Range of motion exercises help keep the joints mobile and flexible. Many seniors live sedentary lifestyles and don't get adequate amounts of exercise, which includes weight bearing, aerobic, or range of motion.
Joints may often stiffen painfully as a result of medical conditions like osteoporosis or arthritis. Exercises such as these may help maintain mobility and flexibility. Other exercises could help improve balance, reducing fall risks for your loved one.
Exercises are considered to be either active or passive. Active exercises are those performed by the individual, while passive exercises are performed by a caregiver or physical therapist.
When performing passive exercise for a senior, caregivers need to carefully assess body positioning and support the joint or joints being exercised. A standard rule of thumb is to brace or offer support above and below the working joint.
For example, when performing passive exercise on the elbow joint, the caregiver should place or support one hand above the elbow and the other hand on the forearm or wrist area while working the elbow joint.
When working an ankle joint, the caregiver should place one hand on the calf of the working leg and the other hand should carefully grasp around the instep or ball of the foot.
Caregivers should receive instruction regarding proper placement and positioning of joints prior to passive exercises in order to determine correct degrees of rotation, flexion and extension.
Understanding terminology often utilized in physical therapy and range of motion exercise is also important. For example understanding the difference between forward flexion and hyper-extension.
Try This: Stand with your arms placed by your sides. Slowly lift your right arm upward until it's level with your chest. This is a 90°forward flexion. As you raise your arm upward over your shoulder, you'll reach 180°of forward flexion. Slowly swing your arm back down to your side and then press your arm toward the rear of your body. You should be able to reach approximately 50° hyper-extension, meaning extending the arm behind you.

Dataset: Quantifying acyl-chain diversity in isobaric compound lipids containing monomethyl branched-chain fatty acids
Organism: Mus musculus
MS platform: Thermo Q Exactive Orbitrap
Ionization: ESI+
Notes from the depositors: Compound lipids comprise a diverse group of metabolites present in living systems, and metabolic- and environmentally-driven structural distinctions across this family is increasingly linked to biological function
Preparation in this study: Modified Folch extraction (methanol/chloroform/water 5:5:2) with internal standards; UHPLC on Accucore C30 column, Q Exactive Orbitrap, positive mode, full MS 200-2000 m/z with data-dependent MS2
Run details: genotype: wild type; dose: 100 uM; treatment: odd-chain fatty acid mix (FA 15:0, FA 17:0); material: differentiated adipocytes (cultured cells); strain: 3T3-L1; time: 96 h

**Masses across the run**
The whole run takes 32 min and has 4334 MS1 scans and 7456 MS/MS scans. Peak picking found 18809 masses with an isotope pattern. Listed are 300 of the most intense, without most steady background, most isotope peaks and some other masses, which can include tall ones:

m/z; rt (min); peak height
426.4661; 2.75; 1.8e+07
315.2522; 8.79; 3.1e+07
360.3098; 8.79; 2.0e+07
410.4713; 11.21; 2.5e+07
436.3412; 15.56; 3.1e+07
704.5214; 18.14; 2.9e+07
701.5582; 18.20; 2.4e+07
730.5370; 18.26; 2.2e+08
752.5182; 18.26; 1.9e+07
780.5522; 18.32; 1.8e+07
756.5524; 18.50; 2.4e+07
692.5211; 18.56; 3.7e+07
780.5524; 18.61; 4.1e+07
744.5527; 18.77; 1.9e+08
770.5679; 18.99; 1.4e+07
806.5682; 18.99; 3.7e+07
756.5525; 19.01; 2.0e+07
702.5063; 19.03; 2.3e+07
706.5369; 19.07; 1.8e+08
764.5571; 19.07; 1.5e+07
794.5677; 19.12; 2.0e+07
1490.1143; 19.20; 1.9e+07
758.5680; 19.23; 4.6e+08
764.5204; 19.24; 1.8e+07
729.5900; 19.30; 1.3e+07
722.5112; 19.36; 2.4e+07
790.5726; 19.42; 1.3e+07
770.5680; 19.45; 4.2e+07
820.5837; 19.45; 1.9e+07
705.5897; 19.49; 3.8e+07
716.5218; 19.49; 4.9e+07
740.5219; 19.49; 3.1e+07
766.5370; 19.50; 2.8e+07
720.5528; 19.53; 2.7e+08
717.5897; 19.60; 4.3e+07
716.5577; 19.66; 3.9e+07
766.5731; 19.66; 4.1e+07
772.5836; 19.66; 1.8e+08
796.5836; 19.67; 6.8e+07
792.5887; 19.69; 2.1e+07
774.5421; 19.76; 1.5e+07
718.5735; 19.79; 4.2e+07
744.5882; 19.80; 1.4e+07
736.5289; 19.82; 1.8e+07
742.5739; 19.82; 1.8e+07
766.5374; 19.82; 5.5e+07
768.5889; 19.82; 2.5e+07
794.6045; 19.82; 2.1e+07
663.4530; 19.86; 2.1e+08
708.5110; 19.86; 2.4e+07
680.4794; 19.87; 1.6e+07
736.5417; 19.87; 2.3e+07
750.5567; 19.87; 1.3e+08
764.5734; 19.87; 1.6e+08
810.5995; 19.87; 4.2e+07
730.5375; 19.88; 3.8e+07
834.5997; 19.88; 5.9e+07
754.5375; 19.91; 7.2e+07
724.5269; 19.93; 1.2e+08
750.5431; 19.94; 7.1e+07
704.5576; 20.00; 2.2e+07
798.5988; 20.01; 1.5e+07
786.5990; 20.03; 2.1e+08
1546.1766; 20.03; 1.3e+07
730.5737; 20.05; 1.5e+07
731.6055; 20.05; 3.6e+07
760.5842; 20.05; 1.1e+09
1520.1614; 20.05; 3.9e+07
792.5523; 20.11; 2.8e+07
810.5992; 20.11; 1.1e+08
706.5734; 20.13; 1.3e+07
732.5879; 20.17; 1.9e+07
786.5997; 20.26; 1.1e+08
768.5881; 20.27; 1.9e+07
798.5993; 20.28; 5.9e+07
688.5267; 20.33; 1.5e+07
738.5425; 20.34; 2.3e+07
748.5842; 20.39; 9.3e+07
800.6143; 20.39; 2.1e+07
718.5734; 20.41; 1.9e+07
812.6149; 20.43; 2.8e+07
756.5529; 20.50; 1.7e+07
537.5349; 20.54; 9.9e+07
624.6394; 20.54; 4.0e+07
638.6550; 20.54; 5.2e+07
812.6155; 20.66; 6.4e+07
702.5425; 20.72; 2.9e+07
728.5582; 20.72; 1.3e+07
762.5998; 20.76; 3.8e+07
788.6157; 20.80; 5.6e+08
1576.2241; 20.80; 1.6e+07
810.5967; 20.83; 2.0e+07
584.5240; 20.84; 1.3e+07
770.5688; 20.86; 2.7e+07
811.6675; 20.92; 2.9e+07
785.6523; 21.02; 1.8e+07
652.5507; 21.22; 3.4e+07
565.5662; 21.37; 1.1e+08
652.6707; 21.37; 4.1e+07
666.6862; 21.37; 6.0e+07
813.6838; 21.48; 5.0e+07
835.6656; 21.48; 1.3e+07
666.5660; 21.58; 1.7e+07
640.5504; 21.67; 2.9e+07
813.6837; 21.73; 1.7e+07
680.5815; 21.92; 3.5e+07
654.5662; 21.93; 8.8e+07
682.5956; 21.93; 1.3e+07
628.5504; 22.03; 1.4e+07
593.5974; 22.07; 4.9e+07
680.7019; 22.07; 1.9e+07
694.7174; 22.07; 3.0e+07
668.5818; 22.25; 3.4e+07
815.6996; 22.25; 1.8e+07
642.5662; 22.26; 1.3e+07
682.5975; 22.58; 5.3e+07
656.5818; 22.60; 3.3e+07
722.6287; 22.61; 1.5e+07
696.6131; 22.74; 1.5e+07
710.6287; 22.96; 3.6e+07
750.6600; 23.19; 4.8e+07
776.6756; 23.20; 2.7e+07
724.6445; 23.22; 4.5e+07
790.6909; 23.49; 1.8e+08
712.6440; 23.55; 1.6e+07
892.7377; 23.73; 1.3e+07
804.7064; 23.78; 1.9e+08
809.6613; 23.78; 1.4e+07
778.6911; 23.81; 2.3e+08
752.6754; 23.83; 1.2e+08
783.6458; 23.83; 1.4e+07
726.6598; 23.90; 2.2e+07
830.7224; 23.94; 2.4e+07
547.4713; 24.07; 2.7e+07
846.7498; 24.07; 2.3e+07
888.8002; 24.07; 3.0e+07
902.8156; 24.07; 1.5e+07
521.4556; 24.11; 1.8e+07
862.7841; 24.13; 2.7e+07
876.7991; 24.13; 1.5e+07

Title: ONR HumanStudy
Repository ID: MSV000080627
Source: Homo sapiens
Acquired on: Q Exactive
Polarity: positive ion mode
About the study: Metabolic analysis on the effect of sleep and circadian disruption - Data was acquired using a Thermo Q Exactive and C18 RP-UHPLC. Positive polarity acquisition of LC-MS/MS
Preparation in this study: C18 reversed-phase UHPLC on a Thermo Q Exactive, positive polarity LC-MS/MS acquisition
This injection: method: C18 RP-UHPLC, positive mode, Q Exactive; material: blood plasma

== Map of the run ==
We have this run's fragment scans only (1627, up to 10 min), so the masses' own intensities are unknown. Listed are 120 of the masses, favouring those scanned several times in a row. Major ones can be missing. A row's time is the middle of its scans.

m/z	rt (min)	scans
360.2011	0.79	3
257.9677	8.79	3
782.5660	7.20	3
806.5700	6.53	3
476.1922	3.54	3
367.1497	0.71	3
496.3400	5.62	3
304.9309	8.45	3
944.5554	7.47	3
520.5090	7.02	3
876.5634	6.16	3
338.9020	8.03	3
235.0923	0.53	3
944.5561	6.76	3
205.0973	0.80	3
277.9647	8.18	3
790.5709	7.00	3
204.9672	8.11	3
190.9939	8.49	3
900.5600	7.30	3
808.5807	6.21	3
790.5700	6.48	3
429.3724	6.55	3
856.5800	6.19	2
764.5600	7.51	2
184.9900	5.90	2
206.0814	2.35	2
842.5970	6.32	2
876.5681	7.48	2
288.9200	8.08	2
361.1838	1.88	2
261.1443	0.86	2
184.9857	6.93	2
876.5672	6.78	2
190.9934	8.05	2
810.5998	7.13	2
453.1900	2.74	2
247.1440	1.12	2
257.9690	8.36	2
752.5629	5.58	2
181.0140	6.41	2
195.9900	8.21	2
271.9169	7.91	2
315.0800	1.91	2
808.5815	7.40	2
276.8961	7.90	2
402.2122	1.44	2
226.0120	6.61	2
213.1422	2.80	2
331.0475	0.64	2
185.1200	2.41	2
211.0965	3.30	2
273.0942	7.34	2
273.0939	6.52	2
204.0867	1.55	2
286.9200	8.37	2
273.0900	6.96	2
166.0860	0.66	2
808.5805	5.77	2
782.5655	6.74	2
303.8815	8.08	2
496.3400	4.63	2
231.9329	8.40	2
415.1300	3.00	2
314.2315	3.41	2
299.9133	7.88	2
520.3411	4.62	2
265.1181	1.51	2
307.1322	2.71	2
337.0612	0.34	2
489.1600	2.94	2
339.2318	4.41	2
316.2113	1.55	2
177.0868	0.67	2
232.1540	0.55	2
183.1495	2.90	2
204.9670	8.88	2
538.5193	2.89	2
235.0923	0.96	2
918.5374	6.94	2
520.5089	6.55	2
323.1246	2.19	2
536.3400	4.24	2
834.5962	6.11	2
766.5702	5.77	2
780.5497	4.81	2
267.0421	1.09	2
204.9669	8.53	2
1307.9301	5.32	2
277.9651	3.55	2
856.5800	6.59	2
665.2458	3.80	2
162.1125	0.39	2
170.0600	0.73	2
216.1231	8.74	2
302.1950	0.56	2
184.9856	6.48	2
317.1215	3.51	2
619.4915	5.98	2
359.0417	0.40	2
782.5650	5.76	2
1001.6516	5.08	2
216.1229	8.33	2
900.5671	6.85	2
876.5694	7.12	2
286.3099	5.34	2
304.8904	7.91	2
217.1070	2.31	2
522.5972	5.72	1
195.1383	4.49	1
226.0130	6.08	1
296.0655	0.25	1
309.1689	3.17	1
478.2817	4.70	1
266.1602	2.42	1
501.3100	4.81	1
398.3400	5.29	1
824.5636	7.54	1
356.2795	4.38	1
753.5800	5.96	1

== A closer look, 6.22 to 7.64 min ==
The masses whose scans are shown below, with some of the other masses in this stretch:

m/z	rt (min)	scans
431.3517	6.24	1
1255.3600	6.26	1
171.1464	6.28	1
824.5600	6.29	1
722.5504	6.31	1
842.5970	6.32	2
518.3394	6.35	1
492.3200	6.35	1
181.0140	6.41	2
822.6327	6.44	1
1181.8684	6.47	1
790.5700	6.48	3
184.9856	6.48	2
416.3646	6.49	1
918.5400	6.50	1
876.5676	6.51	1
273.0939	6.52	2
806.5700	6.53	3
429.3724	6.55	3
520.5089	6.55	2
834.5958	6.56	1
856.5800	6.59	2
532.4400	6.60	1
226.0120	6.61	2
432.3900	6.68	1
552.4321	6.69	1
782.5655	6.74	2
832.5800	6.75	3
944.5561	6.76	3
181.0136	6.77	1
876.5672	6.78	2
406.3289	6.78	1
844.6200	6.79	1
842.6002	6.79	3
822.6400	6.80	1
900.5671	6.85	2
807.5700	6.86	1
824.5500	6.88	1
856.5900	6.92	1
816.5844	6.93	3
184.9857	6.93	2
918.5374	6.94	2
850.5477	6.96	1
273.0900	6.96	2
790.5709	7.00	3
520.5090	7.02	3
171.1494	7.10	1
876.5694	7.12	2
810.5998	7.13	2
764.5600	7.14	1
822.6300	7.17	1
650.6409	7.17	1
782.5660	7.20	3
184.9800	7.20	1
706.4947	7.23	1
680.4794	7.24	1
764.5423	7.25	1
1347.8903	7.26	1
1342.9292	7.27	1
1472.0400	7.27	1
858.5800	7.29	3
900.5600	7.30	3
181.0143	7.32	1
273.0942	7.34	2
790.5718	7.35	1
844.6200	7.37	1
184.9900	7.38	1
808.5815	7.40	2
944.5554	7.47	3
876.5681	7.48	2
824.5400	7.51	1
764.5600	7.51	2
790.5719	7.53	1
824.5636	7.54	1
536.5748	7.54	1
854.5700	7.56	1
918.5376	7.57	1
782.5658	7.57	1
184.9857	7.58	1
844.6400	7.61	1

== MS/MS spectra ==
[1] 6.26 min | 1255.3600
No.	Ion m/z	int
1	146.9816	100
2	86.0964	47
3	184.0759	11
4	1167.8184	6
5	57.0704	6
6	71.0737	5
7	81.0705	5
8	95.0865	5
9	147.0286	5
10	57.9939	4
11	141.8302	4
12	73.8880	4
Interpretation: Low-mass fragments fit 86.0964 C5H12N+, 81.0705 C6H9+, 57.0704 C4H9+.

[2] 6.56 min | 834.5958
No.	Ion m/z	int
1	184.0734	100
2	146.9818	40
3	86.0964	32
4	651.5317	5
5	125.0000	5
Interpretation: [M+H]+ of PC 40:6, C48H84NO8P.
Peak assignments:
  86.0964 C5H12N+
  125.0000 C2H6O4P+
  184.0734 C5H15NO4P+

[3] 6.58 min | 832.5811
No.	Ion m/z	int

It's important to understand the normal range of motion for individuals so that you don't extend or hyper extend joint movements too far or cause pain or discomfort for your loved one.
Understanding the difference between outward rotation (external) and inward rotation (internal) is important for performing exercises.
With proper instruction and guidance, it's possible to maintain or even increase the range of motion in joints, depending on medical condition. Caregivers should speak to their elder's primary medical provider in order to determine the proper flexion and positioning for the joints as well as type, duration and sequence of passive exercises for optimal benefits.
Active exercises are done by the individual himself. For example, Dad can watch TV and rotate his wrist joints clockwise, then counterclockwise for 10 minutes. He can do the same with his ankle joint. Lifting the arm, extending the arms and turning the palms up, then rotating the palms downward is also an active exercise.
Caregivers should realize the
exercises do not build muscle strength or promote muscle growth, but merely
keep the joints; tendons, ligaments, and muscles flexible, supple and
Muscle strengthening exercises may be performed using light hand weights and weight bearing activities to maintain or increase muscle mass, strength and endurance.
The preservation of mobility and flexibility are just two of the benefits of exercises. Exercises also offer an effective method of stretching that helps keeps joints limber, flexible and mobile. Greater independence and coordination are also several of the benefits of exercises that help to maintain the current movement range of various joints as well as help to decrease or reduce contractures or stiffening of the joints.
Caution - It is strongly recommended to always speak with your doctor or medical professional before attempting any exercises.